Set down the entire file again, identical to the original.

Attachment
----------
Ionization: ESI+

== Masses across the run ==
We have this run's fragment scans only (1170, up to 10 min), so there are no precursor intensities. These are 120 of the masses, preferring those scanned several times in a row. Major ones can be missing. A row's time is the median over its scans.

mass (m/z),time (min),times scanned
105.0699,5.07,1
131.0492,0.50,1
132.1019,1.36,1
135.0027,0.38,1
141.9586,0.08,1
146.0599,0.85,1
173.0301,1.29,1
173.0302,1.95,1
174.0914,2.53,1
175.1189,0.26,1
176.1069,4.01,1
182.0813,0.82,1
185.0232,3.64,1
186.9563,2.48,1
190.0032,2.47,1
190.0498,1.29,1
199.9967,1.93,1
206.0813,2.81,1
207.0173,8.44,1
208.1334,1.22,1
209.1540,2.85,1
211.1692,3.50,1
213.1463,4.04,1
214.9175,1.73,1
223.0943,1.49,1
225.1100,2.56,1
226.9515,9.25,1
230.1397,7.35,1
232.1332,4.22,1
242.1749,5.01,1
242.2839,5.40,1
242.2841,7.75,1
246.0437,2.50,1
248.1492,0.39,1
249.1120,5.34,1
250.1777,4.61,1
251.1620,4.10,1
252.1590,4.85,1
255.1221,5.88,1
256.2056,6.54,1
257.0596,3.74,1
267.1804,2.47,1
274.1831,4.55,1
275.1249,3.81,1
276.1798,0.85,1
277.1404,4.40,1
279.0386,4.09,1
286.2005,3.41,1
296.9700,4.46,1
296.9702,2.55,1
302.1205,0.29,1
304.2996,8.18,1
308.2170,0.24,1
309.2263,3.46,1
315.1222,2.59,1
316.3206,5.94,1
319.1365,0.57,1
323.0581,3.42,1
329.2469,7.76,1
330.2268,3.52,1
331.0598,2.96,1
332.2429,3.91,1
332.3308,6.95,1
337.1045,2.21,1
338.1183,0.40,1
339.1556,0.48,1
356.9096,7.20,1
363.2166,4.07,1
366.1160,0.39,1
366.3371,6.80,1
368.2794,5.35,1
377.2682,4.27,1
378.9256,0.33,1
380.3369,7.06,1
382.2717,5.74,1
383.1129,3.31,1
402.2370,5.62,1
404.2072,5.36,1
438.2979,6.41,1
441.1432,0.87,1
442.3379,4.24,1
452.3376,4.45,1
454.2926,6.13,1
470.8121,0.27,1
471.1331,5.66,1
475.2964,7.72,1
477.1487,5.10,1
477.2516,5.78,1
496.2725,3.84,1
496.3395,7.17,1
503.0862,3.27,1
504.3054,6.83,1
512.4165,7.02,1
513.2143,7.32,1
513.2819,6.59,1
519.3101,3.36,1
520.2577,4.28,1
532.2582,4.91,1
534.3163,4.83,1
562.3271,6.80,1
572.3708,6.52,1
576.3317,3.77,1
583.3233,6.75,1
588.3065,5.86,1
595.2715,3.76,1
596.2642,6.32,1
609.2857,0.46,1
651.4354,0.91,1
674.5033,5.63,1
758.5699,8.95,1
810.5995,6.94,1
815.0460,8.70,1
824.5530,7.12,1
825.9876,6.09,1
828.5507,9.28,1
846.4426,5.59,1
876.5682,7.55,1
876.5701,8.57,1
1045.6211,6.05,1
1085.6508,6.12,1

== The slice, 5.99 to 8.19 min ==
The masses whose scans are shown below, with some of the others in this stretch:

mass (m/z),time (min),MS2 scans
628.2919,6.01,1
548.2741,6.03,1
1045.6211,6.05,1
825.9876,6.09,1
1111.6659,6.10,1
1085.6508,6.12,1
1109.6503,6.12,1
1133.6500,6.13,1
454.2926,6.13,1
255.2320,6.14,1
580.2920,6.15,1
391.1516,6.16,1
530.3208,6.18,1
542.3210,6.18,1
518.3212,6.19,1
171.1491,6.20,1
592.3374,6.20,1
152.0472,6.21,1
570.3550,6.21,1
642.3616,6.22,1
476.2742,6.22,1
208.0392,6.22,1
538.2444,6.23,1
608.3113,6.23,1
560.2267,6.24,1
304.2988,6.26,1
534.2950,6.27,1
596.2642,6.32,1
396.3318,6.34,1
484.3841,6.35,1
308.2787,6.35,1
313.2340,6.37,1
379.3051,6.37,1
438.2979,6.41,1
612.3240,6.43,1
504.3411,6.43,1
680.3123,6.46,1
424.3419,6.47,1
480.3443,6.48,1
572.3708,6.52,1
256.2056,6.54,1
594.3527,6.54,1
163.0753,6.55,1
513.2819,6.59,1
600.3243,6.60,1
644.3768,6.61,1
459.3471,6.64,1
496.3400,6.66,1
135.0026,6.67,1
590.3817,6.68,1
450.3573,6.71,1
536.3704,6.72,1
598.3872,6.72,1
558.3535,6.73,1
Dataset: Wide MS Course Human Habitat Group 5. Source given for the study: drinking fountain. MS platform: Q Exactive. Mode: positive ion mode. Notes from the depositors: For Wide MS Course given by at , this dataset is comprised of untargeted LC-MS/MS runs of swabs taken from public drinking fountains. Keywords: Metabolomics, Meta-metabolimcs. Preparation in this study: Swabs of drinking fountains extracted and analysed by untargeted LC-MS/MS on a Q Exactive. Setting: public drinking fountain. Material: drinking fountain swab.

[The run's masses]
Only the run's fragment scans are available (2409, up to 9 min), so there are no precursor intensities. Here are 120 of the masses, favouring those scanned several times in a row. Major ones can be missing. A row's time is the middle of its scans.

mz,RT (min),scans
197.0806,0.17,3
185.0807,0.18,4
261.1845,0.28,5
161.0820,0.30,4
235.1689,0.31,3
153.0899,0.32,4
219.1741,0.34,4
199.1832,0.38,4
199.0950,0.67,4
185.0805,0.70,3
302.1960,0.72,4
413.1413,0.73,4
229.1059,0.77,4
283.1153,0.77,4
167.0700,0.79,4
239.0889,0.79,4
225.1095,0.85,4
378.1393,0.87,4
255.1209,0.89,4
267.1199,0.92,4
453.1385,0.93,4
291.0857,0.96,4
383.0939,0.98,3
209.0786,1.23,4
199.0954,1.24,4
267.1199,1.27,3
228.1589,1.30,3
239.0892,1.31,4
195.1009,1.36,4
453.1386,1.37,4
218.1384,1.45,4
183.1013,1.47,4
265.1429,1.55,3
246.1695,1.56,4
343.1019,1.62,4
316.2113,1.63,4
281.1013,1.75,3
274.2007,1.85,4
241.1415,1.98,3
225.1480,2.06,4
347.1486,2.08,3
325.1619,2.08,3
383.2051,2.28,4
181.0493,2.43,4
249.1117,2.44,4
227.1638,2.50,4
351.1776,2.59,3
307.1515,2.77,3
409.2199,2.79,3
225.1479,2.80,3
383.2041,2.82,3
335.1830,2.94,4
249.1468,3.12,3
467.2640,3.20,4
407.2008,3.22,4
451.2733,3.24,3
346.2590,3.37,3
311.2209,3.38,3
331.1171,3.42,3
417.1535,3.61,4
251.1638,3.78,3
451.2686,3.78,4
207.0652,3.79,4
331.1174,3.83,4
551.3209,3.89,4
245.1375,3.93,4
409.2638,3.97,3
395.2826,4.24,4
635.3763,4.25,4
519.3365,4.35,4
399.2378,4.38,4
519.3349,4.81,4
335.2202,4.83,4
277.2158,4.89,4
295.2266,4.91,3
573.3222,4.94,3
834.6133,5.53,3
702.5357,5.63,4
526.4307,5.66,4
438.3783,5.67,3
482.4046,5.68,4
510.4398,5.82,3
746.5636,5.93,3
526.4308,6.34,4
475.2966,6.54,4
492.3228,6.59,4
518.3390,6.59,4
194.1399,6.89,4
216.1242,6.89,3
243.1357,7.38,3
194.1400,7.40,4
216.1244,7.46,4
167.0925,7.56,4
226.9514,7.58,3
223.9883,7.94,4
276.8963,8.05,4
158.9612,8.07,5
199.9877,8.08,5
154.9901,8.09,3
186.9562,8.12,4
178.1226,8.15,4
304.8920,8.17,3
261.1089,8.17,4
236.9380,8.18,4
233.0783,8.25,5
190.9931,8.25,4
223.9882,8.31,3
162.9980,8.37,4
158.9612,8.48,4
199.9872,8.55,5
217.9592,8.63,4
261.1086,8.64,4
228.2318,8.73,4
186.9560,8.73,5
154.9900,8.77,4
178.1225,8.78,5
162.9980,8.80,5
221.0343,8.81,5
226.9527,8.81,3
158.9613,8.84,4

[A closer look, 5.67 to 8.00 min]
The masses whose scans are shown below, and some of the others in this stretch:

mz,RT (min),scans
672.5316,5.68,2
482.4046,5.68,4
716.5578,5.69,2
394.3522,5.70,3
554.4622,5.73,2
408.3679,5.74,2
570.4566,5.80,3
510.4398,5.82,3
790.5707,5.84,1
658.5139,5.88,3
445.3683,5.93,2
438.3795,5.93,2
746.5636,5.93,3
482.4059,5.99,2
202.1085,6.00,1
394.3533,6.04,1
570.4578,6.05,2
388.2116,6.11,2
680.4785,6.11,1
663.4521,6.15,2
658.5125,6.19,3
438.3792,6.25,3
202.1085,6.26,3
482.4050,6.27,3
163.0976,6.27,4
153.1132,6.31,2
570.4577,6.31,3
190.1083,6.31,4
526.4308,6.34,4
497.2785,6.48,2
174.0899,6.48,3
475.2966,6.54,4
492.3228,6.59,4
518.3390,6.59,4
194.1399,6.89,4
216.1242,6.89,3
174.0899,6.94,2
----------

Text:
Ionization: ESI+

== Masses across the run ==
We have this run's fragment scans only (1170, up to 10 min), so there are no precursor intensities. These are 120 of the masses, preferring those scanned several times in a row. Major ones can be missing. A row's time is the median over its scans.

mass (m/z),time (min),times scanned
105.0699,5.07,1
131.0492,0.50,1
132.1019,1.36,1
135.0027,0.38,1
141.9586,0.08,1
146.0599,0.85,1
173.0301,1.29,1
173.0302,1.95,1
174.0914,2.53,1
175.1189,0.26,1
176.1069,4.01,1
182.0813,0.82,1
185.0232,3.64,1
186.9563,2.48,1
190.0032,2.47,1
190.0498,1.29,1
199.9967,1.93,1
206.0813,2.81,1
207.0173,8.44,1
208.1334,1.22,1
209.1540,2.85,1
211.1692,3.50,1
213.1463,4.04,1
214.9175,1.73,1
223.0943,1.49,1
225.1100,2.56,1
226.9515,9.25,1
230.1397,7.35,1
232.1332,4.22,1
242.1749,5.01,1
242.2839,5.40,1
242.2841,7.75,1
246.0437,2.50,1
248.1492,0.39,1
249.1120,5.34,1
250.1777,4.61,1
251.1620,4.10,1
252.1590,4.85,1
255.1221,5.88,1
256.2056,6.54,1
257.0596,3.74,1
267.1804,2.47,1
274.1831,4.55,1
275.1249,3.81,1
276.1798,0.85,1
277.1404,4.40,1
279.0386,4.09,1
286.2005,3.41,1
296.9700,4.46,1
296.9702,2.55,1
302.1205,0.29,1
304.2996,8.18,1
308.2170,0.24,1
309.2263,3.46,1
315.1222,2.59,1
316.3206,5.94,1
319.1365,0.57,1
323.0581,3.42,1
329.2469,7.76,1
330.2268,3.52,1
331.0598,2.96,1
332.2429,3.91,1
332.3308,6.95,1
337.1045,2.21,1
338.1183,0.40,1
339.1556,0.48,1
356.9096,7.20,1
363.2166,4.07,1
366.1160,0.39,1
366.3371,6.80,1
368.2794,5.35,1
377.2682,4.27,1
378.9256,0.33,1
380.3369,7.06,1
382.2717,5.74,1
383.1129,3.31,1
402.2370,5.62,1
404.2072,5.36,1
438.2979,6.41,1
441.1432,0.87,1
442.3379,4.24,1
452.3376,4.45,1
454.2926,6.13,1
470.8121,0.27,1
471.1331,5.66,1
475.2964,7.72,1
477.1487,5.10,1
477.2516,5.78,1
496.2725,3.84,1
496.3395,7.17,1
503.0862,3.27,1
504.3054,6.83,1
512.4165,7.02,1
513.2143,7.32,1
513.2819,6.59,1
519.3101,3.36,1
520.2577,4.28,1
532.2582,4.91,1
534.3163,4.83,1
562.3271,6.80,1
572.3708,6.52,1
576.3317,3.77,1
583.3233,6.75,1
588.3065,5.86,1
595.2715,3.76,1
596.2642,6.32,1
609.2857,0.46,1
651.4354,0.91,1
674.5033,5.63,1
758.5699,8.95,1
810.5995,6.94,1
815.0460,8.70,1
824.5530,7.12,1
825.9876,6.09,1
828.5507,9.28,1
846.4426,5.59,1
876.5682,7.55,1
876.5701,8.57,1
1045.6211,6.05,1
1085.6508,6.12,1

== The slice, 5.99 to 8.19 min ==
The masses whose scans are shown below, with some of the others in this stretch:

mass (m/z),time (min),MS2 scans
628.2919,6.01,1
548.2741,6.03,1
1045.6211,6.05,1
825.9876,6.09,1
1111.6659,6.10,1
1085.6508,6.12,1
1109.6503,6.12,1
1133.6500,6.13,1
454.2926,6.13,1
255.2320,6.14,1
580.2920,6.15,1
391.1516,6.16,1
530.3208,6.18,1
542.3210,6.18,1
518.3212,6.19,1
171.1491,6.20,1
592.3374,6.20,1
152.0472,6.21,1
570.3550,6.21,1
642.3616,6.22,1
476.2742,6.22,1
208.0392,6.22,1
538.2444,6.23,1
608.3113,6.23,1
560.2267,6.24,1
304.2988,6.26,1
534.2950,6.27,1
596.2642,6.32,1
396.3318,6.34,1
484.3841,6.35,1
308.2787,6.35,1
313.2340,6.37,1
379.3051,6.37,1
438.2979,6.41,1
612.3240,6.43,1
504.3411,6.43,1
680.3123,6.46,1
424.3419,6.47,1
480.3443,6.48,1
572.3708,6.52,1
256.2056,6.54,1
594.3527,6.54,1
163.0753,6.55,1
513.2819,6.59,1
600.3243,6.60,1
644.3768,6.61,1
459.3471,6.64,1
496.3400,6.66,1
135.0026,6.67,1
590.3817,6.68,1
450.3573,6.71,1
536.3704,6.72,1
598.3872,6.72,1
558.3535,6.73,1
Dataset: Wide MS Course Human Habitat Group 5. Source given for the study: drinking fountain. MS platform: Q Exactive. Mode: positive ion mode. Notes from the depositors: For Wide MS Course given by at , this dataset is comprised of untargeted LC-MS/MS runs of swabs taken from public drinking fountains. Keywords: Metabolomics, Meta-metabolimcs. Preparation in this study: Swabs of drinking fountains extracted and analysed by untargeted LC-MS/MS on a Q Exactive. Setting: public drinking fountain. Material: drinking fountain swab.

[The run's masses]
Only the run's fragment scans are available (2409, up to 9 min), so there are no precursor intensities. Here are 120 of the masses, favouring those scanned several times in a row. Major ones can be missing. A row's time is the middle of its scans.

mz,RT (min),scans
197.0806,0.17,3
185.0807,0.18,4
261.1845,0.28,5
161.0820,0.30,4
235.1689,0.31,3
153.0899,0.32,4
219.1741,0.34,4
199.1832,0.38,4
199.0950,0.67,4
185.0805,0.70,3
302.1960,0.72,4
413.1413,0.73,4
229.1059,0.77,4
283.1153,0.77,4
167.0700,0.79,4
239.0889,0.79,4
225.1095,0.85,4
378.1393,0.87,4
255.1209,0.89,4
267.1199,0.92,4
453.1385,0.93,4
291.0857,0.96,4
383.0939,0.98,3
209.0786,1.23,4
199.0954,1.24,4
267.1199,1.27,3
228.1589,1.30,3
239.0892,1.31,4
195.1009,1.36,4
453.1386,1.37,4
218.1384,1.45,4
183.1013,1.47,4
265.1429,1.55,3
246.1695,1.56,4
343.1019,1.62,4
316.2113,1.63,4
281.1013,1.75,3
274.2007,1.85,4
241.1415,1.98,3
225.1480,2.06,4
347.1486,2.08,3
325.1619,2.08,3
383.2051,2.28,4
181.0493,2.43,4
249.1117,2.44,4
227.1638,2.50,4
351.1776,2.59,3
307.1515,2.77,3
409.2199,2.79,3
225.1479,2.80,3
383.2041,2.82,3
335.1830,2.94,4
249.1468,3.12,3
467.2640,3.20,4
407.2008,3.22,4
451.2733,3.24,3
346.2590,3.37,3
311.2209,3.38,3
331.1171,3.42,3
417.1535,3.61,4
251.1638,3.78,3
451.2686,3.78,4
207.0652,3.79,4
331.1174,3.83,4
551.3209,3.89,4
245.1375,3.93,4
409.2638,3.97,3
395.2826,4.24,4
635.3763,4.25,4
519.3365,4.35,4
399.2378,4.38,4
519.3349,4.81,4
335.2202,4.83,4
277.2158,4.89,4
295.2266,4.91,3
573.3222,4.94,3
834.6133,5.53,3
702.5357,5.63,4
526.4307,5.66,4
438.3783,5.67,3
482.4046,5.68,4
510.4398,5.82,3
746.5636,5.93,3
526.4308,6.34,4
475.2966,6.54,4
492.3228,6.59,4
518.3390,6.59,4
194.1399,6.89,4
216.1242,6.89,3
243.1357,7.38,3
194.1400,7.40,4
216.1244,7.46,4
167.0925,7.56,4
226.9514,7.58,3
223.9883,7.94,4
276.8963,8.05,4
158.9612,8.07,5
199.9877,8.08,5
154.9901,8.09,3
186.9562,8.12,4
178.1226,8.15,4
304.8920,8.17,3
261.1089,8.17,4
236.9380,8.18,4
233.0783,8.25,5
190.9931,8.25,4
223.9882,8.31,3
162.9980,8.37,4
158.9612,8.48,4
199.9872,8.55,5
217.9592,8.63,4
261.1086,8.64,4
228.2318,8.73,4
186.9560,8.73,5
154.9900,8.77,4
178.1225,8.78,5
162.9980,8.80,5
221.0343,8.81,5
226.9527,8.81,3
158.9613,8.84,4

[A closer look, 5.67 to 8.00 min]
The masses whose scans are shown below, and some of the others in this stretch:

mz,RT (min),scans
672.5316,5.68,2
482.4046,5.68,4
716.5578,5.69,2
394.3522,5.70,3
554.4622,5.73,2
408.3679,5.74,2
570.4566,5.80,3
510.4398,5.82,3
790.5707,5.84,1
658.5139,5.88,3
445.3683,5.93,2
438.3795,5.93,2
746.5636,5.93,3
482.4059,5.99,2
202.1085,6.00,1
394.3533,6.04,1
570.4578,6.05,2
388.2116,6.11,2
680.4785,6.11,1
663.4521,6.15,2
658.5125,6.19,3
438.3792,6.25,3
202.1085,6.26,3
482.4050,6.27,3
163.0976,6.27,4
153.1132,6.31,2
570.4577,6.31,3
190.1083,6.31,4
526.4308,6.34,4
497.2785,6.48,2
174.0899,6.48,3
475.2966,6.54,4
492.3228,6.59,4
518.3390,6.59,4
194.1399,6.89,4
216.1242,6.89,3
174.0899,6.94,2